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GCC ARM32 comparison question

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dietert1:
Some days ago i made a quick test for a STM32L476 board using IAR IDE. There were some float variables and it used them as intended, except the link map contained lots of double support functions. I found that for invocation of printf all float values got extended to doubles. Probably caused by some project default setting like MISRA or the like.

Regards, Dieter

Nominal Animal:

--- Quote from: dietert1 on June 18, 2022, 01:02:50 pm ---Some days ago i made a quick test for a STM32L476 board using IAR IDE. There were some float variables and it used them as intended, except the link map contained lots of double support functions. I found that for invocation of printf all float values got extended to doubles. Probably caused by some project default setting like MISRA or the like.
--- End quote ---
It's the argument promotion rules I mentioned above that causes that; printf() being a variadic function.

See if there is a flag to disable printf() float support altogether, and if the C library used in IAR IDE supports strfromf() (standard C since C99).  Since strfromf() is not a variadic function, floats are passed without promoting them to double.  It is not as powerful as printf(), because the format string must begin with a %, followed by optional size and/or precision, followed by one of the conversion specifiers valid for floats (AaEeFfGg).

The idea is that you use a small buffer on stack to convert the float to a string first, say

    char  tempbuf[12];
    if (strfromf(tempbuf, sizeof tempbuf, "%.3f", floatvar) >= (int)sizeof tempbuf) {
        /* Oops, tempbuf[] was not large enough! */
    } else {
        /* Print tempbuf as a string */
    }

It's not optimal for sure; just a workaround.

When using GCC, the -Wdouble-promotion parameter can be very useful: whenever the compiler decides to do this, this warning flag causes the compiler to emit a warning.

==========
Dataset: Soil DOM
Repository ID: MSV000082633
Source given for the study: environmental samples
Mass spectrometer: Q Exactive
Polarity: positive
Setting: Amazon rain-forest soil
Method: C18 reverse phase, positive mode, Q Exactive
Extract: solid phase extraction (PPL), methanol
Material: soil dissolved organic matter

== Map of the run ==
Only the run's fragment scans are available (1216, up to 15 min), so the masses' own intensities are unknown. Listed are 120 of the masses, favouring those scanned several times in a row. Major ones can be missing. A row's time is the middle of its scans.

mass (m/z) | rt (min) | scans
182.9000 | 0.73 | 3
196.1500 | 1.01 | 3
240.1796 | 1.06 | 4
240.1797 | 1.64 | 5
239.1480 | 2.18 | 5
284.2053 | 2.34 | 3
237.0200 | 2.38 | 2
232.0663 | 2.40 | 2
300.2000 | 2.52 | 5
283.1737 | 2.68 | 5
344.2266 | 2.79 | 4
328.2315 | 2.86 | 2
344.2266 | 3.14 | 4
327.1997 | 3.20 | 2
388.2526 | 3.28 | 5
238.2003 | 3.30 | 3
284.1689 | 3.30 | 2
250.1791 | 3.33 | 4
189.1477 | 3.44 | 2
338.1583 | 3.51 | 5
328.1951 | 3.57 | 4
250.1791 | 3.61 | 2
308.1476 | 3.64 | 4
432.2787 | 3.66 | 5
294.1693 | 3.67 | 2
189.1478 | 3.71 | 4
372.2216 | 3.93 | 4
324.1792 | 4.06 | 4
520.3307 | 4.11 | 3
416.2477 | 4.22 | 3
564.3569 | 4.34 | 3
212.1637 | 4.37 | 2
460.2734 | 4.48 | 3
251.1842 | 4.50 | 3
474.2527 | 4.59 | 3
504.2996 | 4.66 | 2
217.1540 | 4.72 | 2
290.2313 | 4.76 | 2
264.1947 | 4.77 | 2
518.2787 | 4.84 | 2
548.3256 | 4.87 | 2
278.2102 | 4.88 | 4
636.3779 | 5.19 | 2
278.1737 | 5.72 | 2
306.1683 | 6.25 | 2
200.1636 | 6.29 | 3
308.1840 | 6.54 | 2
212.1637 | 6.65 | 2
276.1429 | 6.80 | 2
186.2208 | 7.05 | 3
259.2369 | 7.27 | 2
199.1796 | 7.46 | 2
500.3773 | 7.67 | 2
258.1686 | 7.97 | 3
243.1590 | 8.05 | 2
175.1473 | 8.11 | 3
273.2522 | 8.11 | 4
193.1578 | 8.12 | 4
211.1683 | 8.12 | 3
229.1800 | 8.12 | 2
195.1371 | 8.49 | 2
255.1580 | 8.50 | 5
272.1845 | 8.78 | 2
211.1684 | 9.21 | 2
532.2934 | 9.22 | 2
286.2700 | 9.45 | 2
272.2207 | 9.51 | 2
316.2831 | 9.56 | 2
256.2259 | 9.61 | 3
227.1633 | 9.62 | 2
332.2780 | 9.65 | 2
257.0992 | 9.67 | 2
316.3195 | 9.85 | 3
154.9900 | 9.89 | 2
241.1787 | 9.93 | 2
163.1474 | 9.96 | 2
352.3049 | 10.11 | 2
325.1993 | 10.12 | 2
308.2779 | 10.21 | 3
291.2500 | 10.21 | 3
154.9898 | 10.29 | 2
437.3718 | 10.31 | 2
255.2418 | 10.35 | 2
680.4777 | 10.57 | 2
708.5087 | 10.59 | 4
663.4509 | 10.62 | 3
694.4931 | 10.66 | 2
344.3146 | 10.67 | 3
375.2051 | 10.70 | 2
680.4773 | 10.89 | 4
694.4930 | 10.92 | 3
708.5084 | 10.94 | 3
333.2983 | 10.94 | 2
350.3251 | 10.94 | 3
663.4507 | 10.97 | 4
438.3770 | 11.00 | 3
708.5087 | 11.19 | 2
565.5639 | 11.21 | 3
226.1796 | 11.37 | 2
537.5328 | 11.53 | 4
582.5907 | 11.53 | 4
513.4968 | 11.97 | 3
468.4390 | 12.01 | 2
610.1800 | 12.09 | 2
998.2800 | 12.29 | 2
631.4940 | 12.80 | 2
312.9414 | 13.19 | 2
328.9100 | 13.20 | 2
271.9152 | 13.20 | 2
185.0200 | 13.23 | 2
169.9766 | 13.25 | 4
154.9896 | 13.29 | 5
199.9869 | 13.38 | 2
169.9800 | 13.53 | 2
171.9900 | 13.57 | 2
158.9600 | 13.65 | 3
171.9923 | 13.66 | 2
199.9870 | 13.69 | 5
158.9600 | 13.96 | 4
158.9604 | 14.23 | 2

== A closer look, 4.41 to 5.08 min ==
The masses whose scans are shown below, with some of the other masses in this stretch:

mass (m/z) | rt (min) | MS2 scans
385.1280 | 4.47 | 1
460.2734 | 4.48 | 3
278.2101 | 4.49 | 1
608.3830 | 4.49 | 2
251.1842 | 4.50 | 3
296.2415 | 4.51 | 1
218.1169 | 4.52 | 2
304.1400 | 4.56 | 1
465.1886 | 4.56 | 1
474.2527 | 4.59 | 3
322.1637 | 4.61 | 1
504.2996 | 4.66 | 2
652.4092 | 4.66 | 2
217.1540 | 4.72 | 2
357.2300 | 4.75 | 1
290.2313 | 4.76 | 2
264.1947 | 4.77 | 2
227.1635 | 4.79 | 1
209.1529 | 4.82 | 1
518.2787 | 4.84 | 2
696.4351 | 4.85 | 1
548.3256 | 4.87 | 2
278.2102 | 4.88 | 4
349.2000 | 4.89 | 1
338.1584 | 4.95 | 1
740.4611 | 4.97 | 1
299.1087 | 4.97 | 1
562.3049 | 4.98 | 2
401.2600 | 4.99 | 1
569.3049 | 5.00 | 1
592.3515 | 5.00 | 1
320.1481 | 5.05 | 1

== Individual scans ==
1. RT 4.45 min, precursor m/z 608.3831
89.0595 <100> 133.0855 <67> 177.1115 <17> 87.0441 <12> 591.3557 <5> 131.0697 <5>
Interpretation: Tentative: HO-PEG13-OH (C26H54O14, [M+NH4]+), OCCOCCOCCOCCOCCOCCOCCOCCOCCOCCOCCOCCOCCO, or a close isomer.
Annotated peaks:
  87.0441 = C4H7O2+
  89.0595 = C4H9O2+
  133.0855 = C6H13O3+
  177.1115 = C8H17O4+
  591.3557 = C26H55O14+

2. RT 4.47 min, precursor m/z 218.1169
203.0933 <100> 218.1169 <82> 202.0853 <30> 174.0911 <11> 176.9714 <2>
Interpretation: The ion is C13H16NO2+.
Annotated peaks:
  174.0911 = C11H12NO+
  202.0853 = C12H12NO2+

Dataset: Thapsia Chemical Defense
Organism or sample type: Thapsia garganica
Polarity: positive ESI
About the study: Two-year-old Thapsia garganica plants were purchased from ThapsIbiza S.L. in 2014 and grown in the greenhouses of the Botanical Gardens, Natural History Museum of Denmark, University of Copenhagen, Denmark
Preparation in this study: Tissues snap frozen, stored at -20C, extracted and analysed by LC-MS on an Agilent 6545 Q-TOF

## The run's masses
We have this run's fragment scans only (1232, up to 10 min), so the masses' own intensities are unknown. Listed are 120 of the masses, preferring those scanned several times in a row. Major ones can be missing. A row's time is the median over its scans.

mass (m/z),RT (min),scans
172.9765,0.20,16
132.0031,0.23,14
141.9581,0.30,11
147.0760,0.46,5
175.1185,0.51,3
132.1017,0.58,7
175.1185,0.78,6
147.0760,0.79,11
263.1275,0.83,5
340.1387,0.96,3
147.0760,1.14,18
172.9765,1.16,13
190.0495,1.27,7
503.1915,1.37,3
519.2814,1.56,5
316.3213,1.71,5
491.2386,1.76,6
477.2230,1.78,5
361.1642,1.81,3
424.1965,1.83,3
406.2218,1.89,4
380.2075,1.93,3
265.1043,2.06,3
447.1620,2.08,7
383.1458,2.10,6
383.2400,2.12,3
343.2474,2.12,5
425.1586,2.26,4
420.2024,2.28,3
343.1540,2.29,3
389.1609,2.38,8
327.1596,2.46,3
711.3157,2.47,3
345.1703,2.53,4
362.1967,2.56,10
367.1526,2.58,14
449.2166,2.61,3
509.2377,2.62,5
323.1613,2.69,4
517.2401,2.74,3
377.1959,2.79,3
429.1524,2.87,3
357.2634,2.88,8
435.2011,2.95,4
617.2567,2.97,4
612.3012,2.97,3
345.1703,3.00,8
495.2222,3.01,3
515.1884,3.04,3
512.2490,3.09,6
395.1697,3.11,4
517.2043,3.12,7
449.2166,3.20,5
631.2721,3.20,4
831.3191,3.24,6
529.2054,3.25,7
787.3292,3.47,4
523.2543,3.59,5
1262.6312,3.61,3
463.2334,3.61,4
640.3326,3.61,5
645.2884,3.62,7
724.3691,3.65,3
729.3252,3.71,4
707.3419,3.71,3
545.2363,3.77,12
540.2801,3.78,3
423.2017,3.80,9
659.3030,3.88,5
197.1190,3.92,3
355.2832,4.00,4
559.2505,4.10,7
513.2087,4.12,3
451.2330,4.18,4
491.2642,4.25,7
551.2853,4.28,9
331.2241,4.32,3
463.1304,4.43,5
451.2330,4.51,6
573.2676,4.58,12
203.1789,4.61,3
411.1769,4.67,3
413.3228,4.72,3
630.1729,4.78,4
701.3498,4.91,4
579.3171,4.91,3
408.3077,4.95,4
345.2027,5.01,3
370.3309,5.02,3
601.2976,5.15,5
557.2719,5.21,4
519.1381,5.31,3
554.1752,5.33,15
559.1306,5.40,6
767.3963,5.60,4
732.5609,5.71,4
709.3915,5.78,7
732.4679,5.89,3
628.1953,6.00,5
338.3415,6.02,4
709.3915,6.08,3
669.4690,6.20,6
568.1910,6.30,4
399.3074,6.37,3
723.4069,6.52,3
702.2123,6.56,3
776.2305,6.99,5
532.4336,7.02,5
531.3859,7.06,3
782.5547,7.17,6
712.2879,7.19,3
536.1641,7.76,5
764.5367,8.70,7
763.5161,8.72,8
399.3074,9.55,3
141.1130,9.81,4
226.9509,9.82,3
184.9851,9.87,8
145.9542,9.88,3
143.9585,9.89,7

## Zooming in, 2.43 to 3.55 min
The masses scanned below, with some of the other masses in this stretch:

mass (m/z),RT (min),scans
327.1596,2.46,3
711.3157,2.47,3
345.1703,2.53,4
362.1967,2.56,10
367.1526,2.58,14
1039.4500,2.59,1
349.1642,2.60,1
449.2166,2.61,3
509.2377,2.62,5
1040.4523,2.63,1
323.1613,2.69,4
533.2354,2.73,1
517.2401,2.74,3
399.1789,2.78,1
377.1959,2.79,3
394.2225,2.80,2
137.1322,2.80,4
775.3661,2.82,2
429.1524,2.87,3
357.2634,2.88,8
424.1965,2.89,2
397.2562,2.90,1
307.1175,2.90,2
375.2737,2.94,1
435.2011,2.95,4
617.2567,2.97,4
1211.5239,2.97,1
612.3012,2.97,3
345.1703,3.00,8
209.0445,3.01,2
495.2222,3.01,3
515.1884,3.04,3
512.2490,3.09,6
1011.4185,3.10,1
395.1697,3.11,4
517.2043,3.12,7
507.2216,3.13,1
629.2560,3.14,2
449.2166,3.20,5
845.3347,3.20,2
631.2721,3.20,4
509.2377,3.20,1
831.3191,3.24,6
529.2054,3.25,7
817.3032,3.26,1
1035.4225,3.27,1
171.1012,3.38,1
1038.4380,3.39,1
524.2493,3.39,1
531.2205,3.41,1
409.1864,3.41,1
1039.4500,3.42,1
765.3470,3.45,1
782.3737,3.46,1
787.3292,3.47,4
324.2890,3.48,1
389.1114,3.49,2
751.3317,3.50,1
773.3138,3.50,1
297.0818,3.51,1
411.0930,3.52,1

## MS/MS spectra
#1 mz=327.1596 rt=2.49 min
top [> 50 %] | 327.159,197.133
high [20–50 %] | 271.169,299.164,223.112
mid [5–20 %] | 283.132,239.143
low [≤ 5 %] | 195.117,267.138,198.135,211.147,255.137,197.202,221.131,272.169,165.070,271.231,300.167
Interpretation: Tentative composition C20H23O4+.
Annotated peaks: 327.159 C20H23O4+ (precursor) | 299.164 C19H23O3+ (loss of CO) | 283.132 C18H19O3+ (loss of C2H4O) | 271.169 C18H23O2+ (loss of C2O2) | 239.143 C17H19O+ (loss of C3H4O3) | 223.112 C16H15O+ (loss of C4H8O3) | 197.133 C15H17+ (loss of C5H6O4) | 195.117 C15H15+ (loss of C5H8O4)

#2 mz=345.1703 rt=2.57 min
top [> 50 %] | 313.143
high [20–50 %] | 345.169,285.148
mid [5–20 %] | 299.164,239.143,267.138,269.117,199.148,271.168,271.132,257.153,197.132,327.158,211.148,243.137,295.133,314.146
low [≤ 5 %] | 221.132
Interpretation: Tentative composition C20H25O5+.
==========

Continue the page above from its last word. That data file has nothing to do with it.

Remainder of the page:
brucehoult:

--- Quote from: peter-h on June 18, 2022, 12:46:14 pm ---
--- Quote ---I only need source code, I have a z80 compiler
--- End quote ---

Yes; a current one.

--- End quote ---

Naturally.


--- Quote ---I did another project using an H8/323 in 1997. We used the Hitech C compiler then, which was about £350. That worked well. There was also an open source compiler around (GNU?) which Hitachi were giving away on a CD but it produced hugely bloated code; about 2x bigger than the Hitech one.

Further back I used some Zilog-distributed MUFOM tools. Mainly their z280 assembler (I was the first Z280 design-in in Europe, according to Zilog) but there was also a C compiler which was so bloated nobody dared use it for anything real. And a Z8000 compiler, similarly bloated. Reportedly those compilers were generated with YACC.

--- End quote ---

I used all kinds of awful compilers 40 years ago too. And companies thought they could charge a fortune for rubbish.

My first C programming was on a Z8000 machine running Unix, as it happens, in 1983 if I recall correctly. Prior to that any high level language programming I'd done on a microcomputer was in either an interpreter or a compiler to bytecode and then interpret that, so anything that compiled to native code was a huge speed improvement.


--- Quote ---This discussion applies to current tools, and I accept that.

--- End quote ---

More to the point, it applies to what the C language permits or doesn't permit, not to the quality of any particular compiler, though I'm certainly prepared to take compilers producing reasonable code as existence proofs that C doesn't mandate bad code, even on such crude machines as a z80 or 6502.

ataradov:

--- Quote from: peter-h on June 18, 2022, 08:04:51 am ---Take the Z80. HL holds a uint16_t x and you are doing x << 4.

--- End quote ---

I very explicitly said that it is guaranteed to be faster on 16- and 32- bit CPUs. Z80 is not one of them.


--- Quote from: peter-h on June 18, 2022, 08:04:51 am ---Re your example, that is wrong code :) because anybody adding up even two bytes should know the result can be > 255.

--- End quote ---
It is just an example. Believe me, you will be bitten by the lack of promotion and you would create similar topic if they were not there.

How to implement promotions is not a simple topic, and in the end you just need to decide something. For concrete examples, you can look at how it is handled in more modern languages like Rust, Go, Swift. They all made their own slightly different decisions.

SiliconWizard:
Have you read the rationale document posted by newbrain?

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